I'm trying to drag my sorry self back into riding and throwing the garmin away has been the best decision I've made so far...
    Liberating. Also, the advent of strava on your phone means you can record it and look at it after the fact without the low numbers staring at you during your ride, doing your head in.
  • elbowlohelbowloh Posts: 6,128
    You can turn the screen off on the Garmin also right?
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  • bobmcstuffbobmcstuff Posts: 10,009
    elbowloh said:

    You can turn the screen off on the Garmin also right?

    Or put it in your back pocket, which is what I usually do for MTB.

    I use mine to follow routes, I just have 3s power and HR showing on the map screen - but you could take those off and only show the route... Can't imagine following a new route without stopping at junctions all the time without having the map screen (which is what I got it for in the first place really).
  • No_Ta_DoctorNo_Ta_Doctor Posts: 11,003

    Have actually ridden this entire stage in one day but in reverse

    Which is more than the peloton will do.

    If this is true then it's going to be ridiculously manic to make the break, there's only around 25 km left to the foot of the first col.
    “Road racing was over and the UCI had banned my riding positions on the track, so it was like ‘Jings, crivvens, help ma Boab, what do I do now? I know, I’ll go away and be depressed for 10 years’.”

    @DrHeadgear

    The Vikings are coming!
  • blazing_saddlesblazing_saddles Posts: 17,909
    JimD666 said:

    Have actually ridden this entire stage in one day but in reverse

    Which is more than the peloton will do.

    Is this still the case? Can't see anything on TdF website or elsewhere apart from Cycling Tips.
    Dunno, but it doesn't look very promising up there.


    "Science is a tool for cheaters". An anonymous French PE teacher.
  • bigmatbigmat Posts: 5,122

    I use mine to follow routes, I just have 3s power and HR showing on the map screen - but you could take those off and only show the route... Can't imagine following a new route without stopping at junctions all the time without having the map screen (which is what I got it for in the first place really).

    Same here, I generally ignore the numbers until I get home but find it very handy knowing when there are turns / junctions approaching. Pretty invaluable on fast descents. Also use the gradient screen so I can pace myself up climbs a bit better (really helpful knowing how close you are to the top!).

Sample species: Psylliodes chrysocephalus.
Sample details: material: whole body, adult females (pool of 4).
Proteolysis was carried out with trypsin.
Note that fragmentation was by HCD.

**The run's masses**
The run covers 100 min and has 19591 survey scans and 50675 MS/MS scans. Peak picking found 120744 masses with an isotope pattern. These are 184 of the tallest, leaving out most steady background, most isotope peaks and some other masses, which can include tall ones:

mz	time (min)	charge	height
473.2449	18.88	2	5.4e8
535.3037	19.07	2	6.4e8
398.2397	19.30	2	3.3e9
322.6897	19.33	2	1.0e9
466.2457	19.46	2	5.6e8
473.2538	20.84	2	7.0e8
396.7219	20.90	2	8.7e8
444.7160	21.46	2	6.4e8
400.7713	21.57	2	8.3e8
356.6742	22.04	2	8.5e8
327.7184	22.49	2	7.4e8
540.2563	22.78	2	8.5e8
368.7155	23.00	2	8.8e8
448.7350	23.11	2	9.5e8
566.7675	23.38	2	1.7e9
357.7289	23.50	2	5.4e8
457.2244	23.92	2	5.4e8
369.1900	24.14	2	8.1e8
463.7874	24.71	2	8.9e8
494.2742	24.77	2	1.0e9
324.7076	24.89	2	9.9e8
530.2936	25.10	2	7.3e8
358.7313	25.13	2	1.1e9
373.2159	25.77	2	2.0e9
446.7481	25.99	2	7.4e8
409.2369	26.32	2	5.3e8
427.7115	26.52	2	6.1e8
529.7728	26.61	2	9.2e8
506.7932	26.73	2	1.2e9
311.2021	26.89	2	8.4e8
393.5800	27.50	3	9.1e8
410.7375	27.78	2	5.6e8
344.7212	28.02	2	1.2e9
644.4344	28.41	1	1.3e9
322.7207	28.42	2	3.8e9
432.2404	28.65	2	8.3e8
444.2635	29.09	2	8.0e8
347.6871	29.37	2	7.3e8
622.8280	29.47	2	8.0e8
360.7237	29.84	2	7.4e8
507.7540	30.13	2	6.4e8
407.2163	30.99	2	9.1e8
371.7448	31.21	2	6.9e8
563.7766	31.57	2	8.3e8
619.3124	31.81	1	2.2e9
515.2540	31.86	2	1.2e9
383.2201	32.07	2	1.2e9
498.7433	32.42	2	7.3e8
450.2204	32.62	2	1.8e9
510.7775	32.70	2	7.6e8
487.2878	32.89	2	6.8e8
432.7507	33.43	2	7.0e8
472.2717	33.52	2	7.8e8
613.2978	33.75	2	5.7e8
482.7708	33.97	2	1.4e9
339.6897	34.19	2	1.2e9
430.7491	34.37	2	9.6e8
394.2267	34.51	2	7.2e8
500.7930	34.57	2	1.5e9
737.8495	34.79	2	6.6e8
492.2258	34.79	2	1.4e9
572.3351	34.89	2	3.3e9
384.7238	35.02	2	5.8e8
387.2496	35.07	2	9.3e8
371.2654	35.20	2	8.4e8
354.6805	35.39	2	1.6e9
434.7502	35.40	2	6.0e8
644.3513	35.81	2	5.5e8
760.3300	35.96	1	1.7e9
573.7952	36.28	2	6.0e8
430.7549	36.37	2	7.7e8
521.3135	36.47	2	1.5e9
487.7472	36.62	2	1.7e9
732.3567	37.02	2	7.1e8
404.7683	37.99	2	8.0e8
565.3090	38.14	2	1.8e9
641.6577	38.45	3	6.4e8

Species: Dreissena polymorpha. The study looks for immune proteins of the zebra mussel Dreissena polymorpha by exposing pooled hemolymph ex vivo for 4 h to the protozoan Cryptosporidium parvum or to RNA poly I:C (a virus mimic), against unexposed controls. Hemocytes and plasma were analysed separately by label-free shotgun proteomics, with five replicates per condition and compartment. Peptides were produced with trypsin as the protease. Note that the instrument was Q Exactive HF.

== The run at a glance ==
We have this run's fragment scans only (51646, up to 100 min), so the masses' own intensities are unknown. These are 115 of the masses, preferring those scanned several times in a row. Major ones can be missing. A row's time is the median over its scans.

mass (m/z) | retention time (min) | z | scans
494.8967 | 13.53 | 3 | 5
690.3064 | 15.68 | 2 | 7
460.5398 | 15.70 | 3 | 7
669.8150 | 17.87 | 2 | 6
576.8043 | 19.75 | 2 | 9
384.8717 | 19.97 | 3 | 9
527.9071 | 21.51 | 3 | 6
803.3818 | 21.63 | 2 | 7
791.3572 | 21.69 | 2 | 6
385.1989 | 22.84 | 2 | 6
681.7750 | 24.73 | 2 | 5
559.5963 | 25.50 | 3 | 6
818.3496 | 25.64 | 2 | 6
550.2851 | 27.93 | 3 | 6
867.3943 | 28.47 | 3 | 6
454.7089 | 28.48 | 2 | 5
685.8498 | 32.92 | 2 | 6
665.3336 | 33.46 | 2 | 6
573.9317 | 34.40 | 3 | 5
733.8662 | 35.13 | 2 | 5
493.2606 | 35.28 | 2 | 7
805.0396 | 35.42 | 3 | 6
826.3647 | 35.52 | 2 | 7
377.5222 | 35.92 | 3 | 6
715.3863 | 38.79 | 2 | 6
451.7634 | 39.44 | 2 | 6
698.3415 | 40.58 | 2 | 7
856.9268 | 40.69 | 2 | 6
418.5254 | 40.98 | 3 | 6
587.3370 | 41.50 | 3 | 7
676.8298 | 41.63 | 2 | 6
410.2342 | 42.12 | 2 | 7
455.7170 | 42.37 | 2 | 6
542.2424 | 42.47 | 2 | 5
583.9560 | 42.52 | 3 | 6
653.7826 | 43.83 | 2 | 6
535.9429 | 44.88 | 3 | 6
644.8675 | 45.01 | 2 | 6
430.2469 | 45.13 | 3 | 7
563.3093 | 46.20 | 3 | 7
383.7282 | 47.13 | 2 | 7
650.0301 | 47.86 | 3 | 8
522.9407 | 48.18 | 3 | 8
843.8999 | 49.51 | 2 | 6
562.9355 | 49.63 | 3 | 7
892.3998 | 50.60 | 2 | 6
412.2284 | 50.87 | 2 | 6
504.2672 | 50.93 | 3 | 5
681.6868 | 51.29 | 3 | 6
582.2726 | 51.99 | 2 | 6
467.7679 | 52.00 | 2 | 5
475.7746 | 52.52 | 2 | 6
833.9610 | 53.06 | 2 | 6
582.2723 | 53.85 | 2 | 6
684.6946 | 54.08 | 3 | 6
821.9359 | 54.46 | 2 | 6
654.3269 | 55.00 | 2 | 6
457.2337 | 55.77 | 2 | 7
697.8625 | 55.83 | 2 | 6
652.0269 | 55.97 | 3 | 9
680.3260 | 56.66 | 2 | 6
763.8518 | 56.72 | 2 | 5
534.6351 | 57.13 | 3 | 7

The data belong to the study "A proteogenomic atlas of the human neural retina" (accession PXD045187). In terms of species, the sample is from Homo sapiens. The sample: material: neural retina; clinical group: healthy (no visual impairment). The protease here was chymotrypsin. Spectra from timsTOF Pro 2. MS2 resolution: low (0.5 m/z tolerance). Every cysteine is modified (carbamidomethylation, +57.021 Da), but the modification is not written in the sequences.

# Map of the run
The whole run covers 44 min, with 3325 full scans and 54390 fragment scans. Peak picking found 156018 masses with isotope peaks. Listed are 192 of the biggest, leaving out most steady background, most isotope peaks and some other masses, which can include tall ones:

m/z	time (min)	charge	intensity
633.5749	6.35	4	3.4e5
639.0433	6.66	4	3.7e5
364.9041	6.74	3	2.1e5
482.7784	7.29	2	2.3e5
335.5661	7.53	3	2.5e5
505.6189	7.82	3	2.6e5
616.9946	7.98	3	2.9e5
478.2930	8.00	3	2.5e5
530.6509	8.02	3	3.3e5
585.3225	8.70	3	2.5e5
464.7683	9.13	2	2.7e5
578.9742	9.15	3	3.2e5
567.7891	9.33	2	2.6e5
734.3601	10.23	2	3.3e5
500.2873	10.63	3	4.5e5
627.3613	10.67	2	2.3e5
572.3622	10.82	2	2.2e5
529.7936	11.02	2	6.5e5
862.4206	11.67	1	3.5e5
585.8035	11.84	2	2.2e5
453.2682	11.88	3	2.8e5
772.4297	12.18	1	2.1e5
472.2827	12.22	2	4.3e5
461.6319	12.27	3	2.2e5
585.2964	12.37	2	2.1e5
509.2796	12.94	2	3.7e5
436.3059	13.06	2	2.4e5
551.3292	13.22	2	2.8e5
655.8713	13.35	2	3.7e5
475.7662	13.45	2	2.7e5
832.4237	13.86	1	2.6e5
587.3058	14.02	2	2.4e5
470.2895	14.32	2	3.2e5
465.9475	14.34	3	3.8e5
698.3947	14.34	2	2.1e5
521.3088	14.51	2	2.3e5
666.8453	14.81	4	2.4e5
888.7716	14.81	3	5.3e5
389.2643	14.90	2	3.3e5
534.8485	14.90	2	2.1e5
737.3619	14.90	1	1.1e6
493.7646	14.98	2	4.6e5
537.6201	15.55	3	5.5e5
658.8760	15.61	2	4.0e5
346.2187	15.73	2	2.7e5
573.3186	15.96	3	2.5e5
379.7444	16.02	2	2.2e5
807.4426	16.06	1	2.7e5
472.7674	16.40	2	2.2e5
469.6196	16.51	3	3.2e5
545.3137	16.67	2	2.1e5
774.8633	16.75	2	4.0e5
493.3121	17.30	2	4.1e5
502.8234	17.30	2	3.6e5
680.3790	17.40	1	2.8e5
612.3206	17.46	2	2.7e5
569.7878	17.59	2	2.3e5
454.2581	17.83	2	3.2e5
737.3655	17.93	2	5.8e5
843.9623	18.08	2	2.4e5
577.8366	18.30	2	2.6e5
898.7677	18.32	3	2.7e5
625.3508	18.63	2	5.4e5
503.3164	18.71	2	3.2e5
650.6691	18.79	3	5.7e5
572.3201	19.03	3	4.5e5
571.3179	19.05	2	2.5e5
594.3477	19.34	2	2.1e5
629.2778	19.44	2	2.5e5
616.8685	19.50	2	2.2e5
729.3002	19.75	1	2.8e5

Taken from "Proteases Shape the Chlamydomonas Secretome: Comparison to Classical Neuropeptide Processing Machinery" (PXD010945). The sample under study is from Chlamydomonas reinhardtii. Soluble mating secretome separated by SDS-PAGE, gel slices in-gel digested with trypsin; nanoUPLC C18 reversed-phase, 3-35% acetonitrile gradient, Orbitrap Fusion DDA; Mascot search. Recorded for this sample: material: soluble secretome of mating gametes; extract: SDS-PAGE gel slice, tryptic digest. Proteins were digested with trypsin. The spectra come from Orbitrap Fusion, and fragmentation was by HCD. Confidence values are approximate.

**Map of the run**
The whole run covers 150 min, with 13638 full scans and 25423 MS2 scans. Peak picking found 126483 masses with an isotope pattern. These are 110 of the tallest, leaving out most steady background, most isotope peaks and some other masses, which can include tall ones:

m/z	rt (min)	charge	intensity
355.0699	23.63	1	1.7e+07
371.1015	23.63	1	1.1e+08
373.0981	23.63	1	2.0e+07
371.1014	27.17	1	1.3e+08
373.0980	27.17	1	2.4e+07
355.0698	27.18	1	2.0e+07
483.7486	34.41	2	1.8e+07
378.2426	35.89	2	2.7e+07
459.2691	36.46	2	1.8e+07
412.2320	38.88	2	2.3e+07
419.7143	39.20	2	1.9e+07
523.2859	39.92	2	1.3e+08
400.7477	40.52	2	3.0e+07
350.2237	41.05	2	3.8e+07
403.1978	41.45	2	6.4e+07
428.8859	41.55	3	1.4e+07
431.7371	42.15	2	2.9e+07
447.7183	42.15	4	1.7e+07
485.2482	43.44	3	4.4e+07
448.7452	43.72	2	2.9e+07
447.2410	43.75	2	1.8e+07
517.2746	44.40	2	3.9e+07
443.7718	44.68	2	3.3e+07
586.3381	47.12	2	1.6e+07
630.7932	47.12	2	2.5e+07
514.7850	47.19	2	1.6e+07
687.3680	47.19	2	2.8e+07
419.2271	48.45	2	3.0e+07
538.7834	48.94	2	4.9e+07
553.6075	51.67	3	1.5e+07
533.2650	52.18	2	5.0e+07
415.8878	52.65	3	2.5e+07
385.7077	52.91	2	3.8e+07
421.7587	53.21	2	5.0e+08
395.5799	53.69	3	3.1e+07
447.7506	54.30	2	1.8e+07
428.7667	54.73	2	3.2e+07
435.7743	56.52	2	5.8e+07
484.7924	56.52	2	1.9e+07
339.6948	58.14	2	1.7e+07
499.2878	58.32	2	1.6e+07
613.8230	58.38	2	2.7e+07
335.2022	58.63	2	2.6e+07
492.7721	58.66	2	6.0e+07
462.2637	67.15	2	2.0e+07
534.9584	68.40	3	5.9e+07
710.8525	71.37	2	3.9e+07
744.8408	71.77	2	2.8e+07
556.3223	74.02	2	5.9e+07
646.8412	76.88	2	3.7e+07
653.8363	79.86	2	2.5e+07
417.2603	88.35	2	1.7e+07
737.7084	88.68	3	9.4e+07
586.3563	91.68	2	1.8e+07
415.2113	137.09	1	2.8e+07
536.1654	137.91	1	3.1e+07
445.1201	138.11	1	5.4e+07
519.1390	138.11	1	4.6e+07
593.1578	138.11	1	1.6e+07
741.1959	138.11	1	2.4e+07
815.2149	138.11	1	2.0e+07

• No_Ta_DoctorNo_Ta_Doctor Posts: 11,003
    DK TV2 reporting neutralisation of the descent as well now. A number of DK riders unhappy, Magnus Cort lives locally and had targeted the stage.
    “Road racing was over and the UCI had banned my riding positions on the track, so it was like ‘Jings, crivvens, help ma Boab, what do I do now? I know, I’ll go away and be depressed for 10 years’.”

    @DrHeadgear

    The Vikings are coming!
  • darkhairedlorddarkhairedlord Posts: 6,925

    JimD666 said:

    Have actually ridden this entire stage in one day but in reverse

    Which is more than the peloton will do.

    Is this still the case? Can't see anything on TdF website or elsewhere apart from Cycling Tips.
    Dunno, but it doesn't look very promising up there.


    this should break up the GC on the descents.
  • ddraverddraver Posts: 22,641
    edited 13 July
    elbowloh said:

    You can turn the screen off on the Garmin also right?

    Too tempting to look at for me.

    It's switching mindsets from "I'm going to ride 100km*" to "I'm going to just ride until it stops being fun today"

    (* or whevs)
    We're in danger of confusing passion with incompetence
    - @ddraver
  • larkimlarkim Posts: 2,369
    High quality "watch men in lycra get undressed" footage now for the niche viewers...
    2015 Canyon Nerve AL 6.0 (son #1's)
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    2018 Voodoo Maji (wife's)
  • Lanterne_RogueLanterne_Rogue Posts: 3,255
    Reminded me of getting changed after swimming at primary school. Did anyone bring one of those towels that their mum had sewn up into a tube with some elastic at the top to get changed in?